Finals Pick – Warriors in 5. 

After much internal debate, I can’t see Cleveland shoring up their defense while simultaneously scoring enough to exact revenge on the Warriors. I expect most games to be close, but I don’t think Golden State will lose again at home and I think they can steal one in Cleveland. I envision the Warriors going back to Oakland up 3-1, and surely they know how important it is to close a team out right away, after their comeback against OKC.

This pick doesn’t account for the potential for King James to go nuclear in his quest to finally win one for the ‘Land. You can’t rule that out. Basketball is awesome.

Enjoy Game 1 everyone!

So You Want to Be the Warriors?

The Warriors' secret ingredients
The Warriors’ secret ingredients

Look at the NBA landscape and things are pretty clear – it’s the Warriors, and everyone else. The Dubs, fresh off a championship, have come out firing to a 5-0 record, against four teams that were in last year’s Western Conference playoffs. Not until Wednesday’s thrilling win over the Clippers had the Warriors even had to sweat in a fourth quarter. Steph Curry is lethal and it seems each key cog has somehow improved from last year.

Naturally, the league’s other teams want to emulate Golden State. They are the standard-bearer for NBA excellence, sure, but the effort to transform into a Warriors-like identity is especially strong because they are viewed as unorthodox. They’re challenging convention by playing small, fast and with a deep bench. Ask 10 casual fans about who the Warriors are and I bet nine of them will talk about their pace and knack for outside shooting. It’s only part of the answer, however. Several teams have latched onto this half-truth in building their rosters, coaching staffs and overall identity.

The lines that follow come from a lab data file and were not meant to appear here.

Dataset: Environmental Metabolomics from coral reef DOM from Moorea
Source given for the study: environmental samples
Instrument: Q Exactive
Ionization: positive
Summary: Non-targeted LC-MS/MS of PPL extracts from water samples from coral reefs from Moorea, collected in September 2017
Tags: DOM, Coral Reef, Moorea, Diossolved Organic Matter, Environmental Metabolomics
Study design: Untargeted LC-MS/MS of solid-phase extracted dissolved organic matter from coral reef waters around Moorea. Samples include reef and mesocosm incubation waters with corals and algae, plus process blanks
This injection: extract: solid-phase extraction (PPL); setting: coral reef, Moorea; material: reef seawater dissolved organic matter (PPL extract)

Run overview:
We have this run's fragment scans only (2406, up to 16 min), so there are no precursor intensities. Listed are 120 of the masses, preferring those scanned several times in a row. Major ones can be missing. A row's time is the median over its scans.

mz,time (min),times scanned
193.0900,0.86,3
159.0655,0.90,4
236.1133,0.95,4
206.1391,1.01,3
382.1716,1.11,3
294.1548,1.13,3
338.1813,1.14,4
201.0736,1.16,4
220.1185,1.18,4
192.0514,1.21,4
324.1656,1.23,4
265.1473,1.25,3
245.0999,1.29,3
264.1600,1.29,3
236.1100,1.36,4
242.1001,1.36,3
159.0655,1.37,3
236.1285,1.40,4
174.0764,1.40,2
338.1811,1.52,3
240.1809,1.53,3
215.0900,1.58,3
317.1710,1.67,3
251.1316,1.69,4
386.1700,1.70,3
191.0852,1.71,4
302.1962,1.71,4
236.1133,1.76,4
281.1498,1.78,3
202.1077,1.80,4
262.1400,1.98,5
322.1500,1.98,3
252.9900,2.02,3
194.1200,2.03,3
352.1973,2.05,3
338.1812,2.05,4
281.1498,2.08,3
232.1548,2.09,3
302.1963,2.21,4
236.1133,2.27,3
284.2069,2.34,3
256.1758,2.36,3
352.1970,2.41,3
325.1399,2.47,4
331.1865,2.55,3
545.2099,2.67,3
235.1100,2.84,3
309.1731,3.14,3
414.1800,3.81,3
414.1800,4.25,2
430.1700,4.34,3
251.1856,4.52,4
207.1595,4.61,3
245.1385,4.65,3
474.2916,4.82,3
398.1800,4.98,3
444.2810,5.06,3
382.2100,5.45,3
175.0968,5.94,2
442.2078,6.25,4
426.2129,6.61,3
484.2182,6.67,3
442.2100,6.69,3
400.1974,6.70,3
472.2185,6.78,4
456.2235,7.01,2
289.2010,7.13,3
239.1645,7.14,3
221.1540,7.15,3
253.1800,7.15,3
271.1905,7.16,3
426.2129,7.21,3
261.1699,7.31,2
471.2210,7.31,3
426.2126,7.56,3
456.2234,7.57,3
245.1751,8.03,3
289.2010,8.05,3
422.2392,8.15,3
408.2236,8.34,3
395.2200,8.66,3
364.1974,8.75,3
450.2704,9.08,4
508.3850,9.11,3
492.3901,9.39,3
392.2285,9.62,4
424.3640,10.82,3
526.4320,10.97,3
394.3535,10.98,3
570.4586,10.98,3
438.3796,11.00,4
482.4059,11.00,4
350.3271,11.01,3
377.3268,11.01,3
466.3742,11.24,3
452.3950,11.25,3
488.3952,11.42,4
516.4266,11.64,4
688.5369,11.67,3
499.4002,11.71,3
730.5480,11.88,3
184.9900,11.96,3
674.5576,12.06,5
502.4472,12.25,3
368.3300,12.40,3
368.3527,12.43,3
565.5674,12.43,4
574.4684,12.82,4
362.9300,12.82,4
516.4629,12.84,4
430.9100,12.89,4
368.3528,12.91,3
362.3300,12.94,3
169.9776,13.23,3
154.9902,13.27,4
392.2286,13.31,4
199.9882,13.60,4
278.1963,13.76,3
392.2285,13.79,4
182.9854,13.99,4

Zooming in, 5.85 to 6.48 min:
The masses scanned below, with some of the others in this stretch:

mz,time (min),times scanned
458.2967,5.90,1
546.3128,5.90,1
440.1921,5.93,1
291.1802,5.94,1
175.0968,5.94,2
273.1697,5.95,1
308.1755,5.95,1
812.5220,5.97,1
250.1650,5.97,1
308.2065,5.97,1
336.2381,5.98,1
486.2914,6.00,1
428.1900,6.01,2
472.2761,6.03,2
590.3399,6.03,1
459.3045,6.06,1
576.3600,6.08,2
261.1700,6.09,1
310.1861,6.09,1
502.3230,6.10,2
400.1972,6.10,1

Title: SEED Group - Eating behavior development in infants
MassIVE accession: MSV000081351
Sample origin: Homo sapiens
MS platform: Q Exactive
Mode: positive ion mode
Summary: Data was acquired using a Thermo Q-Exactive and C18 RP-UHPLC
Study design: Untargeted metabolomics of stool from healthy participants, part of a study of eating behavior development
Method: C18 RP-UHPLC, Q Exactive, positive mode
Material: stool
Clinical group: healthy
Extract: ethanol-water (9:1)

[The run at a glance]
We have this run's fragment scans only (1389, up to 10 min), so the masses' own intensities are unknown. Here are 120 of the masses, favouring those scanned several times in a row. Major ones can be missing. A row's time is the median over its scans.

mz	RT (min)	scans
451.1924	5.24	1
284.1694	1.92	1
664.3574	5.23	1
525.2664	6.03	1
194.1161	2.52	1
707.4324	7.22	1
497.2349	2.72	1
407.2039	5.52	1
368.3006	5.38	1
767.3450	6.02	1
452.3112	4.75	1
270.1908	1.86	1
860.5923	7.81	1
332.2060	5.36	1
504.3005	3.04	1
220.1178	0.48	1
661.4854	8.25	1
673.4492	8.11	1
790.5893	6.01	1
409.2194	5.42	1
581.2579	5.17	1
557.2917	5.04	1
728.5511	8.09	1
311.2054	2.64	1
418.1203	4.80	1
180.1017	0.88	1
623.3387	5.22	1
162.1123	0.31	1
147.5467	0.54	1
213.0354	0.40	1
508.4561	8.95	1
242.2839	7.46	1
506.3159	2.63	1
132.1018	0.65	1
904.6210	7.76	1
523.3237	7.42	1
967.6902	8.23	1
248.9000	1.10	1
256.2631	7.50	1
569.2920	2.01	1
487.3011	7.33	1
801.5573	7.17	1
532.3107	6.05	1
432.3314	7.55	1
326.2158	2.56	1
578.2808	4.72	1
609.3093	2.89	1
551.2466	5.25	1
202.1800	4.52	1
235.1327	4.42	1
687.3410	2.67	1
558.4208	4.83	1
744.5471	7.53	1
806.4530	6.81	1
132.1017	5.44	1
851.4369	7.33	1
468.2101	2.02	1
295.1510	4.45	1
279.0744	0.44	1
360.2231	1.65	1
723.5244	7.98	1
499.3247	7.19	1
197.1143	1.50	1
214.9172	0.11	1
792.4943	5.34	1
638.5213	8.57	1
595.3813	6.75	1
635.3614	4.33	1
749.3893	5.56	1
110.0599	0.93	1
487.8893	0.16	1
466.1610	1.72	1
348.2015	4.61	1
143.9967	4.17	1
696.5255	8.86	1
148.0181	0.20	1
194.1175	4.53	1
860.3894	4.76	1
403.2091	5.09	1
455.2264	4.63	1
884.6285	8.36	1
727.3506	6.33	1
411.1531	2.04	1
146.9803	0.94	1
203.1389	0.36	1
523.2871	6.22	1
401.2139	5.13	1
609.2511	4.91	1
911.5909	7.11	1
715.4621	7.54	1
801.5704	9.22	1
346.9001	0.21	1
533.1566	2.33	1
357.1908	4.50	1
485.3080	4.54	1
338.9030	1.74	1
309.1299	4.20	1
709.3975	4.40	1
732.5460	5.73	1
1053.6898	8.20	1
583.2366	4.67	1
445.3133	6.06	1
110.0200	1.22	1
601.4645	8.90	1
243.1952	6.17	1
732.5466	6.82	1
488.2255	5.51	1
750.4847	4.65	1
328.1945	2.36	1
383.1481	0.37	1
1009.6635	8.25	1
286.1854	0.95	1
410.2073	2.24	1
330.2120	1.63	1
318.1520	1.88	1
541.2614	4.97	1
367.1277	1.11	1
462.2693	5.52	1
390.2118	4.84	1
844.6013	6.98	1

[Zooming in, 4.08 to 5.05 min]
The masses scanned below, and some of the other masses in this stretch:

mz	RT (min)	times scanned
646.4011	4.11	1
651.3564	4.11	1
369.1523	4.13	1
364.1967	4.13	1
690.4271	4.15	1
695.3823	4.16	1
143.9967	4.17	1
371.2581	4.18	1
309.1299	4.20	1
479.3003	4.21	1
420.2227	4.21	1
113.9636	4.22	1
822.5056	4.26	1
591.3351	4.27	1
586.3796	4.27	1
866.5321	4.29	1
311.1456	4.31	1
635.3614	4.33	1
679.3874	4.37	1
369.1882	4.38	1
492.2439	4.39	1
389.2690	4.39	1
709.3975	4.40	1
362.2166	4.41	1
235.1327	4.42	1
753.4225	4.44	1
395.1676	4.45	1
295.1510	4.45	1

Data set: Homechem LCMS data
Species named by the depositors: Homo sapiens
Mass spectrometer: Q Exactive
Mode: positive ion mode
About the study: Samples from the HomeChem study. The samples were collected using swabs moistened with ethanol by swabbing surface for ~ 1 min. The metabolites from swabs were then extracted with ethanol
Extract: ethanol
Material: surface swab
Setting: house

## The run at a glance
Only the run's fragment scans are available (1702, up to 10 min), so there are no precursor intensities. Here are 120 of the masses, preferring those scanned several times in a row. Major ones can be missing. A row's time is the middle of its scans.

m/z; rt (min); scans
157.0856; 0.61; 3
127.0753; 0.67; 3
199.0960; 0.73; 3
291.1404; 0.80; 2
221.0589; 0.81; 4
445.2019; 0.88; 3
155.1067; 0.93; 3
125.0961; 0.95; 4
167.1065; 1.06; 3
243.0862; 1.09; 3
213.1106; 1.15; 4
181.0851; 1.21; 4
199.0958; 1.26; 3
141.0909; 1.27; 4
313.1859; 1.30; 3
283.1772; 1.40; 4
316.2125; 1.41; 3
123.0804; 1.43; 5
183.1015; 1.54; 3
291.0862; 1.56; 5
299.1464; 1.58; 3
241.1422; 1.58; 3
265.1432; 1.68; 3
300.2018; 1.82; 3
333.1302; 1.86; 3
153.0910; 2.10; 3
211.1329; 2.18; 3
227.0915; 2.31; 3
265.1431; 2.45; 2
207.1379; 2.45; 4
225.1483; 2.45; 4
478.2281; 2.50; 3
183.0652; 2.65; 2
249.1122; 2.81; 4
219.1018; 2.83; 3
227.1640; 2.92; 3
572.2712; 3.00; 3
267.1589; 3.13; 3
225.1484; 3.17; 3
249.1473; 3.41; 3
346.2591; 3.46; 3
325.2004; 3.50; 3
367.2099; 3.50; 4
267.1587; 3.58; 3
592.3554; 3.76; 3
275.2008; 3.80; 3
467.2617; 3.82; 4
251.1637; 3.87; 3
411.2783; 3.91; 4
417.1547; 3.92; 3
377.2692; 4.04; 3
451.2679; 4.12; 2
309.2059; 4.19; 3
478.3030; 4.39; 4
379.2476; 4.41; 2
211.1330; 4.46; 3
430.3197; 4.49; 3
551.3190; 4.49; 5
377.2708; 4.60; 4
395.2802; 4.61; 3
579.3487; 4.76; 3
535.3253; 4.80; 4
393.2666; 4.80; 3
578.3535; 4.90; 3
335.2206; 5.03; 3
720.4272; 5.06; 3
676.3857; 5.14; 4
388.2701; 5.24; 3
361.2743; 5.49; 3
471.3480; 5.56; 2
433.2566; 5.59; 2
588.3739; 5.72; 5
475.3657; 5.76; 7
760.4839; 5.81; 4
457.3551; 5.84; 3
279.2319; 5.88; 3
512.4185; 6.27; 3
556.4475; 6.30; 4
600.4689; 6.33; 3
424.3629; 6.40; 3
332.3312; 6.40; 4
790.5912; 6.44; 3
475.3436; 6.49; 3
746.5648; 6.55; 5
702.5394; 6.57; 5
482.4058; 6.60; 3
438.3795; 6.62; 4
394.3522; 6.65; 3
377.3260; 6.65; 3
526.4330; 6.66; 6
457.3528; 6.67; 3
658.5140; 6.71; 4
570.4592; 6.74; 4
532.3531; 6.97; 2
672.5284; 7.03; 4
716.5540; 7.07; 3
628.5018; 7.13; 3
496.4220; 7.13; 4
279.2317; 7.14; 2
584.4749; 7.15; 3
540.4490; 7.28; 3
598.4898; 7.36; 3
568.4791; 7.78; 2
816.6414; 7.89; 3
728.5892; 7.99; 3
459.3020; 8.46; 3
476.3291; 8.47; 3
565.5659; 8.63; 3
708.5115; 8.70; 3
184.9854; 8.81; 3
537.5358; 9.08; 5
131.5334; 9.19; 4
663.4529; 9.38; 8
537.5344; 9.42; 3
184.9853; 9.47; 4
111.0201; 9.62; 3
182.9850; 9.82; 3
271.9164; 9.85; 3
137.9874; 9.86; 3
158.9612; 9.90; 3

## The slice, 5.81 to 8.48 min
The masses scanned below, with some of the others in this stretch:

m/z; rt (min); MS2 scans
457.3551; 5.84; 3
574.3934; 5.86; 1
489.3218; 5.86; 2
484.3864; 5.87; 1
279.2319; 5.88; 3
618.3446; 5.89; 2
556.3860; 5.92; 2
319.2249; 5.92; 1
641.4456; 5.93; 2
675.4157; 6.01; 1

Teams seem to forget the main ingredient in the Warriors’ hearty basketball stew – DEFENSE.

Yes, Curry is in the conversation for best scoring point guard of all time. Indeed, the Warriors led the league last year in pace, scoring, effective field goal percentage and three-point percentage, while finishing second in offensive rating. But it was their versatile and suffocating defense that drove the Dubs to 67 wins and an NBA title. Pace and space is a great concept, until your stretch four is getting smoked on the perimeter and your “rim protector” is getting dunked on (See: Mirotic, Nikola and Gasol, Pau).

I’m going to pick on the Bulls for another minute because I watch most of their games and I still can’t believe Charlotte hung 130 on them Tuesday night. Chicago scored 105 in that game, something they did 29 times in 2014-15. Last season, under Tom Thibodeaux, the Bulls went 24-5 in games in which they scored at least 105 points, winning those 24 games by an average of 11 points. They never lost by more than 11 when scoring that much, and in fact all season only allowed 130+ once, in a double overtime loss to the Mavericks. After kicking Thibs to the curb, the Bulls’ brain trust took major steps to Warriorize the team, bringing in Fred Hoiberg to install his pace-and-space, three point-heavy system. Hoiberg immediately moved Joakim Noah to the bench and is using stretch lineups with more shooters on the floor, such as Doug McDermott, Nikola Mirotic and Aaron Brooks. In a vacuum, this all makes perfect sense for a plodding offensive team looking to change its ways.